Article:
‘Game-changing’ loan fund in Philly celebrates first affordable housing project
Launched two years ago, the Philadelphia Accelerator Fund is designed to help Black and brown developers access capital for affordable housing projects.
Dawud Bey beams with pride when he talks about his latest development project — the revamp of a historic apartment building in West Philadelphia.
He’s excited to breathe new life into the four-story building, a High Victorian-style property with tall ceilings and big windows framing East Fairmount Park. But the anti-violence activist is also thrilled by the opportunity to set a positive example.
“It’s important that young Black and brown men see people that look like them doing these developments. Sitting down with banks, figuring out all the financial responsibilities that go with this type of deal, and understanding that if I can do it, a returning citizen, they can do it,” said Bey during a recent tour of the property.
The $2.7 million rehab is the first project for the Philadelphia Accelerator Fund, a public-private partnership driven by two interconnected goals: Increasing the city’s supply of affordable housing and connecting minority developers to the kind of capital those communities have struggled to secure in the face of systemic barriers to traditional bank financing.
Amid an affordable housing crisis, the nascent nonprofit will seek to close that racial equity gap by making loans based on the project’s viability and social impact rather than the developer’s financial background.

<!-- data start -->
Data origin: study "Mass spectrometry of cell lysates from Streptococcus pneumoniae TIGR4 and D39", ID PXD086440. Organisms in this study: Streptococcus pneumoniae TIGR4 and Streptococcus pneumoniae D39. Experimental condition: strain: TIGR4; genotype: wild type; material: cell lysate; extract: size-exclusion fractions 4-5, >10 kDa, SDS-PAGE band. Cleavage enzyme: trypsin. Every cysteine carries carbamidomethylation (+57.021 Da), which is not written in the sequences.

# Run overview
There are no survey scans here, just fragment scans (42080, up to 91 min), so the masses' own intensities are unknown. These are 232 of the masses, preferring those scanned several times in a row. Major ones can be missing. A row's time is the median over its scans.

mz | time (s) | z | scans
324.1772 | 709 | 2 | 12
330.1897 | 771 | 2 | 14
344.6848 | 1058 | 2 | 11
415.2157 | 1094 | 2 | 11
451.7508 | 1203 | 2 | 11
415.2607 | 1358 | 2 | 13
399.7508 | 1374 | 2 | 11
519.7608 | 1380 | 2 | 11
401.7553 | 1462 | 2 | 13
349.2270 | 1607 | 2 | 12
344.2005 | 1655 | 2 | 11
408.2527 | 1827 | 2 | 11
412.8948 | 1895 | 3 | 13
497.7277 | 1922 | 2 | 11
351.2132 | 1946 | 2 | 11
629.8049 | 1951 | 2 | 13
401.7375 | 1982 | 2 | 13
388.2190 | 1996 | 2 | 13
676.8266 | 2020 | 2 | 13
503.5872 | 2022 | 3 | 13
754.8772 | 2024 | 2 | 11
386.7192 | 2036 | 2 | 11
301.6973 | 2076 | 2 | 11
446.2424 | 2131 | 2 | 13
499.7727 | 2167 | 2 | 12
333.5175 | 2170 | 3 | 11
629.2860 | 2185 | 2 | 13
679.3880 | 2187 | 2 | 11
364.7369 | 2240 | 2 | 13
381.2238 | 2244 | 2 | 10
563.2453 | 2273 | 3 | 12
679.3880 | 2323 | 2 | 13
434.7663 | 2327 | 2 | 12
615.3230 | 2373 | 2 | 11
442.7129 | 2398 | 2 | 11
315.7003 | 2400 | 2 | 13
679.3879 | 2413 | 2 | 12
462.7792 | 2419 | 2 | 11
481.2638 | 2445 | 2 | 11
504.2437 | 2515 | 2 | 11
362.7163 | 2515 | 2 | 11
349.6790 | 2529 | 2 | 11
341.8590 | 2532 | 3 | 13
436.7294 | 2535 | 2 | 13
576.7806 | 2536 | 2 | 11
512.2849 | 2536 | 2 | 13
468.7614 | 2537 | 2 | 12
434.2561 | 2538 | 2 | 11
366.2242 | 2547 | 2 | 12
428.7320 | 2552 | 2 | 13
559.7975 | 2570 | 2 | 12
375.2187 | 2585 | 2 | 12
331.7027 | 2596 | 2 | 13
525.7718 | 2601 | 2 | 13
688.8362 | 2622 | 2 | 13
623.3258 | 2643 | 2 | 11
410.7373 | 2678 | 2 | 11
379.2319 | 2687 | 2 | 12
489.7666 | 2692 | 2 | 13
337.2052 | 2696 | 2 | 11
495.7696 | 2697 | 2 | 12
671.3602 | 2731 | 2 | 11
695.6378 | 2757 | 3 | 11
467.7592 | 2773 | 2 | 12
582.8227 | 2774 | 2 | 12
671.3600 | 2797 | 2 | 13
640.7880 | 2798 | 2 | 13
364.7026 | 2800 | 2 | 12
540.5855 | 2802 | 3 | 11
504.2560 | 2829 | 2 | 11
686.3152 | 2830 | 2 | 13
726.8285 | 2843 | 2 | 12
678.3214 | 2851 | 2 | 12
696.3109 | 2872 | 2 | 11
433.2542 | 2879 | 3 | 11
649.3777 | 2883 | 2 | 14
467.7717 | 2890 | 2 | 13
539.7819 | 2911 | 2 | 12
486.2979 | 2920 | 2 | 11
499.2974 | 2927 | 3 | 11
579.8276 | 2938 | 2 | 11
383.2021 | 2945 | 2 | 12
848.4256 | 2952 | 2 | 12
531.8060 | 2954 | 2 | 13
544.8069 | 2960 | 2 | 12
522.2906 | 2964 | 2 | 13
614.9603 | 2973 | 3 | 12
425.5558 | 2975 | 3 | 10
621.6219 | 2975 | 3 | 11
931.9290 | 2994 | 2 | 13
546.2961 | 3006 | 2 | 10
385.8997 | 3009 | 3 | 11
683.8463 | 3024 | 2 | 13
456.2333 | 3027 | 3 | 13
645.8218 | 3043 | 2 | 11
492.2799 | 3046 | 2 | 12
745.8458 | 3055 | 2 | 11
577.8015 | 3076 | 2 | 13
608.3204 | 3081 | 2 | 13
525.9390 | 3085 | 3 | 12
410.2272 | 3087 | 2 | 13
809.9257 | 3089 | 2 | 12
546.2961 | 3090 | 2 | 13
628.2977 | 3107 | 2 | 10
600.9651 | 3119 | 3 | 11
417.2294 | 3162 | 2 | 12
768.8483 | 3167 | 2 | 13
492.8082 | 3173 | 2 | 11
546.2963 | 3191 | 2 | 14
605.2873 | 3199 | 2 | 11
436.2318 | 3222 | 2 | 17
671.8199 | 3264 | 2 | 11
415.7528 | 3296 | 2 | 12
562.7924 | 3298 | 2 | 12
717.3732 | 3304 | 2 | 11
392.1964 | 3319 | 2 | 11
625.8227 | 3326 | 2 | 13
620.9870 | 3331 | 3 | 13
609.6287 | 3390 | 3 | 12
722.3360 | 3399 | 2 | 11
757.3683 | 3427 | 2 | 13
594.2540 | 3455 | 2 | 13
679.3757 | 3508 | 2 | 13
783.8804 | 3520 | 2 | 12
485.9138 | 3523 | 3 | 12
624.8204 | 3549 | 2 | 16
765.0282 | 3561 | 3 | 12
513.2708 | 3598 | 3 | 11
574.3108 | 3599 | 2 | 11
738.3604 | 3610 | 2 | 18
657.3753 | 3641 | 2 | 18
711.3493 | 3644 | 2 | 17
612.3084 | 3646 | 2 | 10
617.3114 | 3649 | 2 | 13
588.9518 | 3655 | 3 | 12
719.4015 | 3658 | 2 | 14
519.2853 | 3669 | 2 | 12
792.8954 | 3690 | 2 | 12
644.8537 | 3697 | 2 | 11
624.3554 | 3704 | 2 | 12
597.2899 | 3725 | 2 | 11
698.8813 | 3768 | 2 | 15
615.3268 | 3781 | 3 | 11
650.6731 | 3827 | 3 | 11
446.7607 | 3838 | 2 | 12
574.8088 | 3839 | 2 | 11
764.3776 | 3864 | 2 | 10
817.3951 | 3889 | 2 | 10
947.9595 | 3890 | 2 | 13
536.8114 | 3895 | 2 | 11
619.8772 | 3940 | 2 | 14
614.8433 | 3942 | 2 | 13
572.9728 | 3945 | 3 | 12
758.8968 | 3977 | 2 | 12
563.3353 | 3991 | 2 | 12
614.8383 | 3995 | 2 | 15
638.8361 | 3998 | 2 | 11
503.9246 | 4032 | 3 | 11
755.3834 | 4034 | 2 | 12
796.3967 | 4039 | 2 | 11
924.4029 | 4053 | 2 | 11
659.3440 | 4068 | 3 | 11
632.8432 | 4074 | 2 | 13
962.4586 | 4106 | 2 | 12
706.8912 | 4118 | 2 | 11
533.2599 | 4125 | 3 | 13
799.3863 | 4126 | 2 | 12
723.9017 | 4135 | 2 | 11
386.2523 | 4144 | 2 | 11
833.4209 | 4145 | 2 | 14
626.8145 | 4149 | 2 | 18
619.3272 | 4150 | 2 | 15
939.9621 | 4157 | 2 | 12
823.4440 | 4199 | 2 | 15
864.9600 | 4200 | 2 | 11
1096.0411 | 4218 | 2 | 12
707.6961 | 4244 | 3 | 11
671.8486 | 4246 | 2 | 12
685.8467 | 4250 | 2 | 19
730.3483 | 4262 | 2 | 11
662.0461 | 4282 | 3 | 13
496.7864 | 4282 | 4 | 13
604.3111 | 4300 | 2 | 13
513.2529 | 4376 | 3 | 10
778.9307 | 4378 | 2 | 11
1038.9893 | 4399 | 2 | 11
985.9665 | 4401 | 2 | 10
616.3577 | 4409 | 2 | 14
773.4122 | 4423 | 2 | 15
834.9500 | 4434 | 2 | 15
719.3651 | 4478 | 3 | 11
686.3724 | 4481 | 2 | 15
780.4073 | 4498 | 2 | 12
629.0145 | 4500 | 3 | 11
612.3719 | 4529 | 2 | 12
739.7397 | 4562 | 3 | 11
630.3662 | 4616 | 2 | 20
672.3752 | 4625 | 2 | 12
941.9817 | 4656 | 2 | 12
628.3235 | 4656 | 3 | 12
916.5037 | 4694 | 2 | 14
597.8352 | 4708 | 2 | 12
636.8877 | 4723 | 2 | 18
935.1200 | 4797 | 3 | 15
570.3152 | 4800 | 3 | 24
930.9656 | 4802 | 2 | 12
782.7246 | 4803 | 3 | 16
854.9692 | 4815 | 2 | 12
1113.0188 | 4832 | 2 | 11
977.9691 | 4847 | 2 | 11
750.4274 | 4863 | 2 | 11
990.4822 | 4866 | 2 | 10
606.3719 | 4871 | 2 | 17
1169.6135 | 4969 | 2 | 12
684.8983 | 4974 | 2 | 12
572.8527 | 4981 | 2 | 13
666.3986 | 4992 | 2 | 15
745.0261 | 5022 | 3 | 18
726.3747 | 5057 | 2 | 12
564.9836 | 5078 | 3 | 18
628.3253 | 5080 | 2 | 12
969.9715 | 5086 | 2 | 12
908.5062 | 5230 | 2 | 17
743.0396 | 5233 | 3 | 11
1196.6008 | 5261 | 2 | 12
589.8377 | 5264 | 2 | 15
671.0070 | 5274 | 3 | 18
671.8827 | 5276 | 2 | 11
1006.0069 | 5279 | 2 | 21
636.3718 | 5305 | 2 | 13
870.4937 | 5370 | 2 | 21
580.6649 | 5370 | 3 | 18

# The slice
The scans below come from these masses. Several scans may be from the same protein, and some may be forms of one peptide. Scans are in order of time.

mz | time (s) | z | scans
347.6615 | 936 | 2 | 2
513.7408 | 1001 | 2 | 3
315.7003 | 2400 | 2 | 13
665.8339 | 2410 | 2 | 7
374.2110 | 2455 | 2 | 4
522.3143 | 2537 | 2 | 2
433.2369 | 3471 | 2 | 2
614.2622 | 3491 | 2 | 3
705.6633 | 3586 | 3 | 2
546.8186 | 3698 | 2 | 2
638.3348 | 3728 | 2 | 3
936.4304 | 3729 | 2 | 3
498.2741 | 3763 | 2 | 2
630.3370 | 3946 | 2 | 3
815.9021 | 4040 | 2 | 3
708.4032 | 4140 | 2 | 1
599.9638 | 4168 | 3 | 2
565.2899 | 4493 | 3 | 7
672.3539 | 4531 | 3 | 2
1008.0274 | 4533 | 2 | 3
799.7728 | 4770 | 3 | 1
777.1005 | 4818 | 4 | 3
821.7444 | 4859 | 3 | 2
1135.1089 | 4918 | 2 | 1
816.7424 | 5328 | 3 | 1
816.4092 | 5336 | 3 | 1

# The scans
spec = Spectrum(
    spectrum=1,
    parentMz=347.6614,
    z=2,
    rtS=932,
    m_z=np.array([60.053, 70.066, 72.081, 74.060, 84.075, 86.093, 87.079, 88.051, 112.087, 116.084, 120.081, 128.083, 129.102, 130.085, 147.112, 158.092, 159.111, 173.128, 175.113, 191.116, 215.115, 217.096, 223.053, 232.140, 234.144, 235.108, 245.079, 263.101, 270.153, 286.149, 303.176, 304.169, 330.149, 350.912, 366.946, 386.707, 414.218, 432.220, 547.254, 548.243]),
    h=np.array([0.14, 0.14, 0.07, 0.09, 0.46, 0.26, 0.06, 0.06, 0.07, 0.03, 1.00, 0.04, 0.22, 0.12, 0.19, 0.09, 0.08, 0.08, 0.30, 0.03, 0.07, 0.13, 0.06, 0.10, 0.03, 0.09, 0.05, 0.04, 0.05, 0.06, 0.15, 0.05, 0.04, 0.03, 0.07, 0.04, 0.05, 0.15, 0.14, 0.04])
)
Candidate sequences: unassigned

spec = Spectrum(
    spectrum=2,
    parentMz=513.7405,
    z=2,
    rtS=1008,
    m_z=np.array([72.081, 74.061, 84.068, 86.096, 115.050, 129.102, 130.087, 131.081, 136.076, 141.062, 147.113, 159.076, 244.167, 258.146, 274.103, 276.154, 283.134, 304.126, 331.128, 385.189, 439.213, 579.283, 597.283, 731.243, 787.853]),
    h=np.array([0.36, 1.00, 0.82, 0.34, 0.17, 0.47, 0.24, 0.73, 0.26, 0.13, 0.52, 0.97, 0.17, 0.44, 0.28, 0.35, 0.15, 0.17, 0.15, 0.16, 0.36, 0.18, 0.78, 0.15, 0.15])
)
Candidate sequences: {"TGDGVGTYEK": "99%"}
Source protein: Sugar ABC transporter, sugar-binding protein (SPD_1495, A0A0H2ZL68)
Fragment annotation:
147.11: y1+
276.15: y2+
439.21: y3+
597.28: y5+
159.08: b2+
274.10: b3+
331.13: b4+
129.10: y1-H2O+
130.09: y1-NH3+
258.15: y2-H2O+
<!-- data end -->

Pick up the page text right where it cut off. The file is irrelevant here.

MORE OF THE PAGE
“We’re much more flexible on things like personal liquidity,” said David Langlieb, executive director of the Accelerator Fund. “We want to see that a particular project can get built for the amount of money that the borrower is requesting and that it will cash flow either as homeownership or as rental.”
Funding for the project in Parkside, a historically Black neighborhood that’s beginning to gentrify, largely consists of two loans totaling about $2.6 million. Half of that amount came from the Accelerator Fund. The other $1.3 million came from New Jersey Community Capital, where Langlieb previously worked. Bey also put in $100,000 of his own money.
The loans were “life-changing” for Bey. They enabled him to acquire the property on Parkside Avenue while providing capital to renovate the building’s 17 apartments. It’s not his biggest project to date, but it’s his most expensive and potentially his most profitable.
The imposing building was recently appraised for $3.6 million.
“The Accelerator Fund has been a game changer,” said Bey, who owns Fine Print Construction.
Eight of the units will be market-rate units. The remaining nine will be affordable to people earning 80% of area median income. That translates to roughly $59,000 for an individual.
The affordable units must stay affordable for 15 years as a result of a deed restriction on the property.
“So in that sense, it’s also a hedge against the neighborhood gentrifying too much and rents going up too much and still maintaining affordability within this property to whatever extent the economics allow,” said Langlieb.
Launched in 2021, the Accelerator Fund is part of the city’s Housing Action Plan. It began with $10 million in city funds and another $10 million in investor capital from Citizens Bank and Univest Bank.
The initial pipeline includes a total of six projects expected to create more than 125 units of affordable housing. In addition to the property in Parkside, there’s a rental project in Germantown, a rehabilitation project in Cobbs Creek and an affordable homeownership project in Norris Square.
“It is exciting for us to see the first PAF project come to fruition,” said Anne Fadullon, director of the Department of Planning and Development, in a statement.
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